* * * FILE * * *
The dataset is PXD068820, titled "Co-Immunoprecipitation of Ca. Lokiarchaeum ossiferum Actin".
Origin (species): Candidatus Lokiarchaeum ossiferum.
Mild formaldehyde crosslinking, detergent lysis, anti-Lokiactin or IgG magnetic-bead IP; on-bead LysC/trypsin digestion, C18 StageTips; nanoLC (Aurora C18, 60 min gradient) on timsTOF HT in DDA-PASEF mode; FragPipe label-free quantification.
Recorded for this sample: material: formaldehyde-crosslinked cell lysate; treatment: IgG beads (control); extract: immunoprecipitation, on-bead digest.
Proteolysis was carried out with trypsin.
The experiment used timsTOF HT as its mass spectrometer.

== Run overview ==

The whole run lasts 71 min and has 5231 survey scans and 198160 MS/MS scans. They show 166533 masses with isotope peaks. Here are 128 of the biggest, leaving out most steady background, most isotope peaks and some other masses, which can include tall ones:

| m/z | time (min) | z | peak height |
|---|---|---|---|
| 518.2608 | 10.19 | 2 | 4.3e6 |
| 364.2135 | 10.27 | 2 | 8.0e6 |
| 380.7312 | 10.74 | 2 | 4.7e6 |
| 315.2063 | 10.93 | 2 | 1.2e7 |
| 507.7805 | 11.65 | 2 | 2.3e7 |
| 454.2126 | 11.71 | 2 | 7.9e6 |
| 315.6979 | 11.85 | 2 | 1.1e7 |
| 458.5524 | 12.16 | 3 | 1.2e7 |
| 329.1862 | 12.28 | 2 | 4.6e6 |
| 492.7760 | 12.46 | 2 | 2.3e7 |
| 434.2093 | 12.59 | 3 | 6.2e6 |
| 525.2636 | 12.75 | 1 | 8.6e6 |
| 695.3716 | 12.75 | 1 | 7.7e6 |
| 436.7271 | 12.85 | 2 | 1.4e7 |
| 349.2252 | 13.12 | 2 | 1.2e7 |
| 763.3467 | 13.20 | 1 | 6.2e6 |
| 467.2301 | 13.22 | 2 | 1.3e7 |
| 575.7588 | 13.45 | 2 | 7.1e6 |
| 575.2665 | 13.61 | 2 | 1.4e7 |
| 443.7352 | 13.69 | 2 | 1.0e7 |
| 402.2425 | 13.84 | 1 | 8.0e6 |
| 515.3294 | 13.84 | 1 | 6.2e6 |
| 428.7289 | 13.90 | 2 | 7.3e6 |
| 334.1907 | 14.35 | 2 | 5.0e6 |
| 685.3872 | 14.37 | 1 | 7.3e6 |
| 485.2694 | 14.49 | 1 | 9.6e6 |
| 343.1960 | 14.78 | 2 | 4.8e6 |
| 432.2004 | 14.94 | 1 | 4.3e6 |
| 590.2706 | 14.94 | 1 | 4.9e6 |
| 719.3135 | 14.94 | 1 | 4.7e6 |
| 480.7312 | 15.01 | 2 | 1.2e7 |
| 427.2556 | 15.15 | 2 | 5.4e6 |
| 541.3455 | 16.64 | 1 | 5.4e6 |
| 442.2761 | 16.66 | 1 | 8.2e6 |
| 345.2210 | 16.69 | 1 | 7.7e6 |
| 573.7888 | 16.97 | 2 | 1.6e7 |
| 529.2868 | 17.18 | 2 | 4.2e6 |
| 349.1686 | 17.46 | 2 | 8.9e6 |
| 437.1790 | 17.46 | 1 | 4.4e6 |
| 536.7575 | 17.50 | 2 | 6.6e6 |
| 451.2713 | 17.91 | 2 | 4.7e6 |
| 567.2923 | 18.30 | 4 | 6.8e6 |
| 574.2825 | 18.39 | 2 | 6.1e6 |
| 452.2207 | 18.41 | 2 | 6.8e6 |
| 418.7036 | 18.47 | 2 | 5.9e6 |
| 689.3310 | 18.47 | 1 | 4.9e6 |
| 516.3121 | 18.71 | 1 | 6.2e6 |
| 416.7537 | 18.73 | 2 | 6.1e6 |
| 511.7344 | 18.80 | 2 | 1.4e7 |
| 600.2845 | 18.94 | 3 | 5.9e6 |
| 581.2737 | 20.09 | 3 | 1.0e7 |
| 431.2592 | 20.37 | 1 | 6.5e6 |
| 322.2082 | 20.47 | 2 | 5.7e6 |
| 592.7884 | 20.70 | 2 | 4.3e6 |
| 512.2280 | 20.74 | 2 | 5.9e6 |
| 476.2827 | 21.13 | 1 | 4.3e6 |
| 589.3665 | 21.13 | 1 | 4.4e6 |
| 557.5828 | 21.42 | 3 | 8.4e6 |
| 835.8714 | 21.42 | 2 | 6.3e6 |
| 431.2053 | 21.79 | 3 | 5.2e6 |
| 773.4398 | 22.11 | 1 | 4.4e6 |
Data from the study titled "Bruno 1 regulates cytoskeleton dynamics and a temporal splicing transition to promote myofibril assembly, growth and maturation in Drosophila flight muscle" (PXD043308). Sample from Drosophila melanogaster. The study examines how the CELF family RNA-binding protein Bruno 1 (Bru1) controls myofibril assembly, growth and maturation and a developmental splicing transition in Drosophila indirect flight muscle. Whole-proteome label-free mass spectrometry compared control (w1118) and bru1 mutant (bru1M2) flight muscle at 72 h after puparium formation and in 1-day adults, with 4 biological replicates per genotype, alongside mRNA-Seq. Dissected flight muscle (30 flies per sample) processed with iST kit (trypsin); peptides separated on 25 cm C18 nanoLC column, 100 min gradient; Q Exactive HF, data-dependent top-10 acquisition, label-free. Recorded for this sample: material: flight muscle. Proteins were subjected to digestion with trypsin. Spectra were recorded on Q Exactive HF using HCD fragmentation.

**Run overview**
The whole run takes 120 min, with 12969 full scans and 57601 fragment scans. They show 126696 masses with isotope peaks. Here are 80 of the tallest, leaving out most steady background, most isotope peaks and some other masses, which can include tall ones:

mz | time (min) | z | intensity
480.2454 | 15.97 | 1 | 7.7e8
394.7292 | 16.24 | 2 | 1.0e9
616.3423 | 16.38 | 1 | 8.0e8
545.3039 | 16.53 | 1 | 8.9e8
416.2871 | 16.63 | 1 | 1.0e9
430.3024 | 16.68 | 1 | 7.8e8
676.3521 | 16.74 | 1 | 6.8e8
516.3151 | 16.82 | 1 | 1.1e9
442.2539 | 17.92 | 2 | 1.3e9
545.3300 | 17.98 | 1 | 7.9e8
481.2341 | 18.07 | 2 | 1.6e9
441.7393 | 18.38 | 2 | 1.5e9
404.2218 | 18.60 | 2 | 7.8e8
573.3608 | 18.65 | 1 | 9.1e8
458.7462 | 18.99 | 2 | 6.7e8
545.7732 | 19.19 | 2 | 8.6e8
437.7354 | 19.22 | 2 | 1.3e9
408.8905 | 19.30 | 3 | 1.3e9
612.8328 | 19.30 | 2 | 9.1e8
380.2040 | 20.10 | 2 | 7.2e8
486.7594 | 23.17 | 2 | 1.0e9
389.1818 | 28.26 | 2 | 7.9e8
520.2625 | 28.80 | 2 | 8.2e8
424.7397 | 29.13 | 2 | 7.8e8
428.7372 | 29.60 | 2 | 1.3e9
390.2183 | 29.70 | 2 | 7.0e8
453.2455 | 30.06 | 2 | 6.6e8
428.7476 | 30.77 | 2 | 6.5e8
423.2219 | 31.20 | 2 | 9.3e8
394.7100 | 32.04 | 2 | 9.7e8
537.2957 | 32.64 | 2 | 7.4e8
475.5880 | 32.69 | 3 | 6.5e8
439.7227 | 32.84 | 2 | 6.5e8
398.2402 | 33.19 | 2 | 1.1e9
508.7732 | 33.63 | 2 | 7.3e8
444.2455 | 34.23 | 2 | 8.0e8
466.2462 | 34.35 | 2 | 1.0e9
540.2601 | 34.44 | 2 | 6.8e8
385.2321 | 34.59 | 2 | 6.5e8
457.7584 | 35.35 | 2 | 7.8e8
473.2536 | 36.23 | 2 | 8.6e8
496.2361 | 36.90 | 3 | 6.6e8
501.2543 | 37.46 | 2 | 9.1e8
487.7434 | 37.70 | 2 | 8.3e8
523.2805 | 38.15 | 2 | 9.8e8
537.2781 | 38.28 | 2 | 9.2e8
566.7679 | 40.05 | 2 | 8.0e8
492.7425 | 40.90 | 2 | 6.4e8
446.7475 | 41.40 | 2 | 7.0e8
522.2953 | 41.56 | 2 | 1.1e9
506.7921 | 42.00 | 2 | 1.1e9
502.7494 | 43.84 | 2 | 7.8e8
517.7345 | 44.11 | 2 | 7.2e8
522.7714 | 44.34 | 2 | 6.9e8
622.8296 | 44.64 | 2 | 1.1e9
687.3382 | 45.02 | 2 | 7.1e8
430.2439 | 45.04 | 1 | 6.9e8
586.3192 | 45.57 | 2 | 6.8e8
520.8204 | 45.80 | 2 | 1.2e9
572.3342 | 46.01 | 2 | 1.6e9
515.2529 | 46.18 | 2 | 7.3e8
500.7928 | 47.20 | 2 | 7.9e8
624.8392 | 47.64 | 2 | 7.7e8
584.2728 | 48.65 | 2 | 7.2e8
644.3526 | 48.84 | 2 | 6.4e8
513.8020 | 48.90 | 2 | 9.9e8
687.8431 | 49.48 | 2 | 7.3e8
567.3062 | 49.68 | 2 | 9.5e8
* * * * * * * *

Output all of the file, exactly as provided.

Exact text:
The dataset is PXD068820, titled "Co-Immunoprecipitation of Ca. Lokiarchaeum ossiferum Actin".
Origin (species): Candidatus Lokiarchaeum ossiferum.
Mild formaldehyde crosslinking, detergent lysis, anti-Lokiactin or IgG magnetic-bead IP; on-bead LysC/trypsin digestion, C18 StageTips; nanoLC (Aurora C18, 60 min gradient) on timsTOF HT in DDA-PASEF mode; FragPipe label-free quantification.
Recorded for this sample: material: formaldehyde-crosslinked cell lysate; treatment: IgG beads (control); extract: immunoprecipitation, on-bead digest.
Proteolysis was carried out with trypsin.
The experiment used timsTOF HT as its mass spectrometer.

== Run overview ==

The whole run lasts 71 min and has 5231 survey scans and 198160 MS/MS scans. They show 166533 masses with isotope peaks. Here are 128 of the biggest, leaving out most steady background, most isotope peaks and some other masses, which can include tall ones:

| m/z | time (min) | z | peak height |
|---|---|---|---|
| 518.2608 | 10.19 | 2 | 4.3e6 |
| 364.2135 | 10.27 | 2 | 8.0e6 |
| 380.7312 | 10.74 | 2 | 4.7e6 |
| 315.2063 | 10.93 | 2 | 1.2e7 |
| 507.7805 | 11.65 | 2 | 2.3e7 |
| 454.2126 | 11.71 | 2 | 7.9e6 |
| 315.6979 | 11.85 | 2 | 1.1e7 |
| 458.5524 | 12.16 | 3 | 1.2e7 |
| 329.1862 | 12.28 | 2 | 4.6e6 |
| 492.7760 | 12.46 | 2 | 2.3e7 |
| 434.2093 | 12.59 | 3 | 6.2e6 |
| 525.2636 | 12.75 | 1 | 8.6e6 |
| 695.3716 | 12.75 | 1 | 7.7e6 |
| 436.7271 | 12.85 | 2 | 1.4e7 |
| 349.2252 | 13.12 | 2 | 1.2e7 |
| 763.3467 | 13.20 | 1 | 6.2e6 |
| 467.2301 | 13.22 | 2 | 1.3e7 |
| 575.7588 | 13.45 | 2 | 7.1e6 |
| 575.2665 | 13.61 | 2 | 1.4e7 |
| 443.7352 | 13.69 | 2 | 1.0e7 |
| 402.2425 | 13.84 | 1 | 8.0e6 |
| 515.3294 | 13.84 | 1 | 6.2e6 |
| 428.7289 | 13.90 | 2 | 7.3e6 |
| 334.1907 | 14.35 | 2 | 5.0e6 |
| 685.3872 | 14.37 | 1 | 7.3e6 |
| 485.2694 | 14.49 | 1 | 9.6e6 |
| 343.1960 | 14.78 | 2 | 4.8e6 |
| 432.2004 | 14.94 | 1 | 4.3e6 |
| 590.2706 | 14.94 | 1 | 4.9e6 |
| 719.3135 | 14.94 | 1 | 4.7e6 |
| 480.7312 | 15.01 | 2 | 1.2e7 |
| 427.2556 | 15.15 | 2 | 5.4e6 |
| 541.3455 | 16.64 | 1 | 5.4e6 |
| 442.2761 | 16.66 | 1 | 8.2e6 |
| 345.2210 | 16.69 | 1 | 7.7e6 |
| 573.7888 | 16.97 | 2 | 1.6e7 |
| 529.2868 | 17.18 | 2 | 4.2e6 |
| 349.1686 | 17.46 | 2 | 8.9e6 |
| 437.1790 | 17.46 | 1 | 4.4e6 |
| 536.7575 | 17.50 | 2 | 6.6e6 |
| 451.2713 | 17.91 | 2 | 4.7e6 |
| 567.2923 | 18.30 | 4 | 6.8e6 |
| 574.2825 | 18.39 | 2 | 6.1e6 |
| 452.2207 | 18.41 | 2 | 6.8e6 |
| 418.7036 | 18.47 | 2 | 5.9e6 |
| 689.3310 | 18.47 | 1 | 4.9e6 |
| 516.3121 | 18.71 | 1 | 6.2e6 |
| 416.7537 | 18.73 | 2 | 6.1e6 |
| 511.7344 | 18.80 | 2 | 1.4e7 |
| 600.2845 | 18.94 | 3 | 5.9e6 |
| 581.2737 | 20.09 | 3 | 1.0e7 |
| 431.2592 | 20.37 | 1 | 6.5e6 |
| 322.2082 | 20.47 | 2 | 5.7e6 |
| 592.7884 | 20.70 | 2 | 4.3e6 |
| 512.2280 | 20.74 | 2 | 5.9e6 |
| 476.2827 | 21.13 | 1 | 4.3e6 |
| 589.3665 | 21.13 | 1 | 4.4e6 |
| 557.5828 | 21.42 | 3 | 8.4e6 |
| 835.8714 | 21.42 | 2 | 6.3e6 |
| 431.2053 | 21.79 | 3 | 5.2e6 |
| 773.4398 | 22.11 | 1 | 4.4e6 |
Data from the study titled "Bruno 1 regulates cytoskeleton dynamics and a temporal splicing transition to promote myofibril assembly, growth and maturation in Drosophila flight muscle" (PXD043308). Sample from Drosophila melanogaster. The study examines how the CELF family RNA-binding protein Bruno 1 (Bru1) controls myofibril assembly, growth and maturation and a developmental splicing transition in Drosophila indirect flight muscle. Whole-proteome label-free mass spectrometry compared control (w1118) and bru1 mutant (bru1M2) flight muscle at 72 h after puparium formation and in 1-day adults, with 4 biological replicates per genotype, alongside mRNA-Seq. Dissected flight muscle (30 flies per sample) processed with iST kit (trypsin); peptides separated on 25 cm C18 nanoLC column, 100 min gradient; Q Exactive HF, data-dependent top-10 acquisition, label-free. Recorded for this sample: material: flight muscle. Proteins were subjected to digestion with trypsin. Spectra were recorded on Q Exactive HF using HCD fragmentation.

**Run overview**
The whole run takes 120 min, with 12969 full scans and 57601 fragment scans. They show 126696 masses with isotope peaks. Here are 80 of the tallest, leaving out most steady background, most isotope peaks and some other masses, which can include tall ones:

mz | time (min) | z | intensity
480.2454 | 15.97 | 1 | 7.7e8
394.7292 | 16.24 | 2 | 1.0e9
616.3423 | 16.38 | 1 | 8.0e8
545.3039 | 16.53 | 1 | 8.9e8
416.2871 | 16.63 | 1 | 1.0e9
430.3024 | 16.68 | 1 | 7.8e8
676.3521 | 16.74 | 1 | 6.8e8
516.3151 | 16.82 | 1 | 1.1e9
442.2539 | 17.92 | 2 | 1.3e9
545.3300 | 17.98 | 1 | 7.9e8
481.2341 | 18.07 | 2 | 1.6e9
441.7393 | 18.38 | 2 | 1.5e9
404.2218 | 18.60 | 2 | 7.8e8
573.3608 | 18.65 | 1 | 9.1e8
458.7462 | 18.99 | 2 | 6.7e8
545.7732 | 19.19 | 2 | 8.6e8
437.7354 | 19.22 | 2 | 1.3e9
408.8905 | 19.30 | 3 | 1.3e9
612.8328 | 19.30 | 2 | 9.1e8
380.2040 | 20.10 | 2 | 7.2e8
486.7594 | 23.17 | 2 | 1.0e9
389.1818 | 28.26 | 2 | 7.9e8
520.2625 | 28.80 | 2 | 8.2e8
424.7397 | 29.13 | 2 | 7.8e8
428.7372 | 29.60 | 2 | 1.3e9
390.2183 | 29.70 | 2 | 7.0e8
453.2455 | 30.06 | 2 | 6.6e8
428.7476 | 30.77 | 2 | 6.5e8
423.2219 | 31.20 | 2 | 9.3e8
394.7100 | 32.04 | 2 | 9.7e8
537.2957 | 32.64 | 2 | 7.4e8
475.5880 | 32.69 | 3 | 6.5e8
439.7227 | 32.84 | 2 | 6.5e8
398.2402 | 33.19 | 2 | 1.1e9
508.7732 | 33.63 | 2 | 7.3e8
444.2455 | 34.23 | 2 | 8.0e8
466.2462 | 34.35 | 2 | 1.0e9
540.2601 | 34.44 | 2 | 6.8e8
385.2321 | 34.59 | 2 | 6.5e8
457.7584 | 35.35 | 2 | 7.8e8
473.2536 | 36.23 | 2 | 8.6e8
496.2361 | 36.90 | 3 | 6.6e8
501.2543 | 37.46 | 2 | 9.1e8
487.7434 | 37.70 | 2 | 8.3e8
523.2805 | 38.15 | 2 | 9.8e8
537.2781 | 38.28 | 2 | 9.2e8
566.7679 | 40.05 | 2 | 8.0e8
492.7425 | 40.90 | 2 | 6.4e8
446.7475 | 41.40 | 2 | 7.0e8
522.2953 | 41.56 | 2 | 1.1e9
506.7921 | 42.00 | 2 | 1.1e9
502.7494 | 43.84 | 2 | 7.8e8
517.7345 | 44.11 | 2 | 7.2e8
522.7714 | 44.34 | 2 | 6.9e8
622.8296 | 44.64 | 2 | 1.1e9
687.3382 | 45.02 | 2 | 7.1e8
430.2439 | 45.04 | 1 | 6.9e8
586.3192 | 45.57 | 2 | 6.8e8
520.8204 | 45.80 | 2 | 1.2e9
572.3342 | 46.01 | 2 | 1.6e9
515.2529 | 46.18 | 2 | 7.3e8
500.7928 | 47.20 | 2 | 7.9e8
624.8392 | 47.64 | 2 | 7.7e8
584.2728 | 48.65 | 2 | 7.2e8
644.3526 | 48.84 | 2 | 6.4e8
513.8020 | 48.90 | 2 | 9.9e8
687.8431 | 49.48 | 2 | 7.3e8
567.3062 | 49.68 | 2 | 9.5e8